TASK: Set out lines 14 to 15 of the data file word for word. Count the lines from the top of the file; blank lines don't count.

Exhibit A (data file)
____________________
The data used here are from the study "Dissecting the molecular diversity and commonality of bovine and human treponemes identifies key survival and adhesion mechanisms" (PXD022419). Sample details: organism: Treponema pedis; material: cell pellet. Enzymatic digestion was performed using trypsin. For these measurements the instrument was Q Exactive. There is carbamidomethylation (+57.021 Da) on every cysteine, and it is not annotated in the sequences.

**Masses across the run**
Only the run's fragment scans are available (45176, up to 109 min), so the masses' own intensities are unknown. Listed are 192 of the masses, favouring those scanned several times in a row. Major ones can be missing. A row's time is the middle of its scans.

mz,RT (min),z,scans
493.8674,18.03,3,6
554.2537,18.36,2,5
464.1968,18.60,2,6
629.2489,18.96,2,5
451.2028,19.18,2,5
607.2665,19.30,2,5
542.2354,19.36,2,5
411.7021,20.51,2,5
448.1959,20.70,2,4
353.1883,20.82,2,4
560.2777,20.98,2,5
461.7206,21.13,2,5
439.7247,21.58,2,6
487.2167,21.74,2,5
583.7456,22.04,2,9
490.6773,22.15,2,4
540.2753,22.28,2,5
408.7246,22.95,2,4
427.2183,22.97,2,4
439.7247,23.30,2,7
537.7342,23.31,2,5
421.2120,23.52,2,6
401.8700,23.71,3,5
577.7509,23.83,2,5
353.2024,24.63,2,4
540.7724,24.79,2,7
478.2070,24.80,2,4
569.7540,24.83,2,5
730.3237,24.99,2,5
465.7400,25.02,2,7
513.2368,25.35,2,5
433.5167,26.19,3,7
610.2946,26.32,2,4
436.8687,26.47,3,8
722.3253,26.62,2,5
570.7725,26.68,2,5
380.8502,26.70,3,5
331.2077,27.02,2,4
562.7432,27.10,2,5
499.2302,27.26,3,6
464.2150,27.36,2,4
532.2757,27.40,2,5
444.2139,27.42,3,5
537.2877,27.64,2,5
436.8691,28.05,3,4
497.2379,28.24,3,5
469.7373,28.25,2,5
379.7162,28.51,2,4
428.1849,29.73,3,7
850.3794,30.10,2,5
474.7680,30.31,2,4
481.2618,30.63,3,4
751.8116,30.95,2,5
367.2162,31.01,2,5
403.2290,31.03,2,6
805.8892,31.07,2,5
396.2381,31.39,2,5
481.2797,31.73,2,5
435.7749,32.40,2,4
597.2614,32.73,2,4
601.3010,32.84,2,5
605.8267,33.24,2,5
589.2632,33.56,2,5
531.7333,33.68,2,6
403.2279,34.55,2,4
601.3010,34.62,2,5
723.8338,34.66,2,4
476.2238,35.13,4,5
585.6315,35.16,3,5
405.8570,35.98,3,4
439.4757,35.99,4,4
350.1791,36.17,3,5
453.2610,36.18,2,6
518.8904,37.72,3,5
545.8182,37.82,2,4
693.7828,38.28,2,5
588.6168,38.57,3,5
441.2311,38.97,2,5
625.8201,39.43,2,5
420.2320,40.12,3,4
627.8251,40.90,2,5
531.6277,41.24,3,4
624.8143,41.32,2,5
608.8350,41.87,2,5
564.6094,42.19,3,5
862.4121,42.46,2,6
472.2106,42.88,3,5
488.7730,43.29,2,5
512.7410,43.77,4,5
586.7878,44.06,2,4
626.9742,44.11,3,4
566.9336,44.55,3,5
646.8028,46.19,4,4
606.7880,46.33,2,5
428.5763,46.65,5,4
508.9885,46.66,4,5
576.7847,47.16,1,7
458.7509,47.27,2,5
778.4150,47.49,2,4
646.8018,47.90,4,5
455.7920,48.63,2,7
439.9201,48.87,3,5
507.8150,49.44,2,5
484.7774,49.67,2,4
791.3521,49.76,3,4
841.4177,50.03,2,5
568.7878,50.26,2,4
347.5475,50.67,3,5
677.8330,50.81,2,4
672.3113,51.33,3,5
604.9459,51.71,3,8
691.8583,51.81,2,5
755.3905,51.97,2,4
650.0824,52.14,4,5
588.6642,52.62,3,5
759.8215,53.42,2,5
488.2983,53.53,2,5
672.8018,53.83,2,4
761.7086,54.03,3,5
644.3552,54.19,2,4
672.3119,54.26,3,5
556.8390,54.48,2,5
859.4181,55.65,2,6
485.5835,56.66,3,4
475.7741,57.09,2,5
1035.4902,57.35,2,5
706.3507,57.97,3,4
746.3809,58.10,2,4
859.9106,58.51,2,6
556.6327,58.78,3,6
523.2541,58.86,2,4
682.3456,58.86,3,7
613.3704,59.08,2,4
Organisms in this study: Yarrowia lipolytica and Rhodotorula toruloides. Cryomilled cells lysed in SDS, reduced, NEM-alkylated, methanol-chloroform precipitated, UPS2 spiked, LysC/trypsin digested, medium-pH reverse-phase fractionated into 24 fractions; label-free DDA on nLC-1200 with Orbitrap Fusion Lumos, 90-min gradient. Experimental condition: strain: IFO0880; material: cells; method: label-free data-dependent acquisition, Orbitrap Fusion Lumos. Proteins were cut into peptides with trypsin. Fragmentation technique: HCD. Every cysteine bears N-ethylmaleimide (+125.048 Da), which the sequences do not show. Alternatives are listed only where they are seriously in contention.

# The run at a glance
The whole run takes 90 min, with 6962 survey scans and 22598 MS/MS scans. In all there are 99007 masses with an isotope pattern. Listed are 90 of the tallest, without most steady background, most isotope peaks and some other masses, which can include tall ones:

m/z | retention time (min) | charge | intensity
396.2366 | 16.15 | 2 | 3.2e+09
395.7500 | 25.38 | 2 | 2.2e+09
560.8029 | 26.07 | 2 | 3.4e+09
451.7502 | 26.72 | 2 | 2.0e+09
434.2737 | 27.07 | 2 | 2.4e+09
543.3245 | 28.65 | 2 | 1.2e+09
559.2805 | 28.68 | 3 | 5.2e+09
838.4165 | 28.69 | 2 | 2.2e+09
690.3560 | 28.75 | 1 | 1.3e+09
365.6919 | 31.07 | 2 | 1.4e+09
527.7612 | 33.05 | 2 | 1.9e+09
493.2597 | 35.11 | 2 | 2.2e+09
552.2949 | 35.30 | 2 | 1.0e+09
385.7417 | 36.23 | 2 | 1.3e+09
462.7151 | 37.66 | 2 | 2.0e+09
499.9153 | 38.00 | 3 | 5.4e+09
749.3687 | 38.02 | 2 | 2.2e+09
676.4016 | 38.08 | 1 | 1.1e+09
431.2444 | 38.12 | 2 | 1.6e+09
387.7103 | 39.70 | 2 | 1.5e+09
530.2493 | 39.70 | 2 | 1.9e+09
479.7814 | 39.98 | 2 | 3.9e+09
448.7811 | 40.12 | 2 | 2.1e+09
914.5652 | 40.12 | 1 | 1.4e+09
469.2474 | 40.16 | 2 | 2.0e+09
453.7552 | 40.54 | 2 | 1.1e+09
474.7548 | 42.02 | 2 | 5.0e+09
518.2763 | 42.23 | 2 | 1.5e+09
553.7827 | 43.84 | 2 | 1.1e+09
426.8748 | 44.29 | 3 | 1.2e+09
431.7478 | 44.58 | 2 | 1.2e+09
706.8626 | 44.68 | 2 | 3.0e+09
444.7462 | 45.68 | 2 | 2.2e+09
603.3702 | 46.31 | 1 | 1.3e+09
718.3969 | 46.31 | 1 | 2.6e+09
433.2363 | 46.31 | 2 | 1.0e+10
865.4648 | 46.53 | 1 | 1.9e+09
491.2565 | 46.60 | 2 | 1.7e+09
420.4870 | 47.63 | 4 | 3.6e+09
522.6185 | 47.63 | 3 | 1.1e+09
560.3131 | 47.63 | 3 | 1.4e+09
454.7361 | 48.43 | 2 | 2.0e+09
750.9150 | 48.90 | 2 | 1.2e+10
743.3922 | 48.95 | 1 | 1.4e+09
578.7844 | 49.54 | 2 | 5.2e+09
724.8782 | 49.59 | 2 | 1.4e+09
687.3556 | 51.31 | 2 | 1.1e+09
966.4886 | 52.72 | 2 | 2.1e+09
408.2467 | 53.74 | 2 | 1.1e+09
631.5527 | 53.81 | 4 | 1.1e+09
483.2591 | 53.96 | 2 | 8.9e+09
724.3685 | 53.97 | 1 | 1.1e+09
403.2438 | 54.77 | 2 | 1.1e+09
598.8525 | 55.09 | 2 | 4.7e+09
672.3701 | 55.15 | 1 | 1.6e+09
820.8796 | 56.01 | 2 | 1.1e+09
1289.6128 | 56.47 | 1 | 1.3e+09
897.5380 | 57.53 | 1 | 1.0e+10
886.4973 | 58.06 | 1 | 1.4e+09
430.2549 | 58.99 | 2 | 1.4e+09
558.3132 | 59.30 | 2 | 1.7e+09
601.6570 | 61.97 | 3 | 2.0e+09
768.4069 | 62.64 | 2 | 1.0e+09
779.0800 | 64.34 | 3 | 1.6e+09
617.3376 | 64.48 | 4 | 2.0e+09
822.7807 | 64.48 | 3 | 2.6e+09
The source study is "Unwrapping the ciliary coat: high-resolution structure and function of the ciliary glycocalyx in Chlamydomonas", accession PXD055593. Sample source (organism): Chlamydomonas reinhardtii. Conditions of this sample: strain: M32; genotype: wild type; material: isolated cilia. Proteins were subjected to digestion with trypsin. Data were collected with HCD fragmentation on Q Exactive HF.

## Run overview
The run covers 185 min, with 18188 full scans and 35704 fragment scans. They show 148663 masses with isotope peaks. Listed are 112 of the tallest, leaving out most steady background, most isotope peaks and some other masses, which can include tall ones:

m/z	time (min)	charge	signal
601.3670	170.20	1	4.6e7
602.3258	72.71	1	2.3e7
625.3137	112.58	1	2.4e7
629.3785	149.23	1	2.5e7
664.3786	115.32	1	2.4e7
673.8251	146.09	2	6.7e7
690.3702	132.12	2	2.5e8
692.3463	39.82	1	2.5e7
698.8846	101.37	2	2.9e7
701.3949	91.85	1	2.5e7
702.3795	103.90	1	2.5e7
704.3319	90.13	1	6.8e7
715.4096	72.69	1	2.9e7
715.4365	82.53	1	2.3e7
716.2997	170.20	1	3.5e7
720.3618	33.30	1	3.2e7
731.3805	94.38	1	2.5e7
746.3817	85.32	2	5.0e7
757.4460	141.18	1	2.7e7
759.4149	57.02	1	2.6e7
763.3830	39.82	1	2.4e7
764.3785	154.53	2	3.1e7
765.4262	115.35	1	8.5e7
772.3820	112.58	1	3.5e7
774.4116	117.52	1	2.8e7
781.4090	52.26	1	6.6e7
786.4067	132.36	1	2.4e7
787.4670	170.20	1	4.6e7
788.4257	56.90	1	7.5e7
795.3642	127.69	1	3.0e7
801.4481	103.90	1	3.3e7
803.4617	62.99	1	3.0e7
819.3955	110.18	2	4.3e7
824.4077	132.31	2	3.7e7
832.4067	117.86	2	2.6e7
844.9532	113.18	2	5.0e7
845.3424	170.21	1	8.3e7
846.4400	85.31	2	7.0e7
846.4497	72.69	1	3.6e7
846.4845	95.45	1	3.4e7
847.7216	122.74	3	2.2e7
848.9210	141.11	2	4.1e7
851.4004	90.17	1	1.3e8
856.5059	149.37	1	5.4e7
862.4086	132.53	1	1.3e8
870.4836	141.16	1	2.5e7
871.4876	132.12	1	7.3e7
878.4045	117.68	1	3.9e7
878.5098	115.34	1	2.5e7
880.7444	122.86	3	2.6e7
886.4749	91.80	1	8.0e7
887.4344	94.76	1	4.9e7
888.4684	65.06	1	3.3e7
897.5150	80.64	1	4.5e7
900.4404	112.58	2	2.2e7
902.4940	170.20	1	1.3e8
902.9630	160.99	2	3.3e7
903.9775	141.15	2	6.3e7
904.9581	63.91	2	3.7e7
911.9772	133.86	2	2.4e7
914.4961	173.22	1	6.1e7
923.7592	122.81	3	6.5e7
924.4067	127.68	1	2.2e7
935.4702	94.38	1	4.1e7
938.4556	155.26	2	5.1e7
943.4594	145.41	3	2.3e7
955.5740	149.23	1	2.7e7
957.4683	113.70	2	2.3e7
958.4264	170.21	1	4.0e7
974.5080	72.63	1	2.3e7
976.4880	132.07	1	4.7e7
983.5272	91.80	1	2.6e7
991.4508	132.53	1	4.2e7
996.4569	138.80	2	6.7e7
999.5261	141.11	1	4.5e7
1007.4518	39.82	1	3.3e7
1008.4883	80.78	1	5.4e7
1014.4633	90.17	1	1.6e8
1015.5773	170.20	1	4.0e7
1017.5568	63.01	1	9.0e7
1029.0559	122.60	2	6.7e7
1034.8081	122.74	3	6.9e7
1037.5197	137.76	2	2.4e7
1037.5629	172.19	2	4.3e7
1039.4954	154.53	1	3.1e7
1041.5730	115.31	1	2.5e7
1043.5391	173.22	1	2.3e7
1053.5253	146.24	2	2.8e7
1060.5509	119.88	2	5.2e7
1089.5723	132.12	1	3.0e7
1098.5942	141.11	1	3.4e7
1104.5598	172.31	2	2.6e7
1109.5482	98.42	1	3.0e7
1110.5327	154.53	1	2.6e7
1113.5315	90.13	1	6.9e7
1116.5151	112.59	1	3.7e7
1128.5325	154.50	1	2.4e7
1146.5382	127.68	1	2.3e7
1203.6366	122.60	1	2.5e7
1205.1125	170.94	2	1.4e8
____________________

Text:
353.1883,20.82,2,4
560.2777,20.98,2,5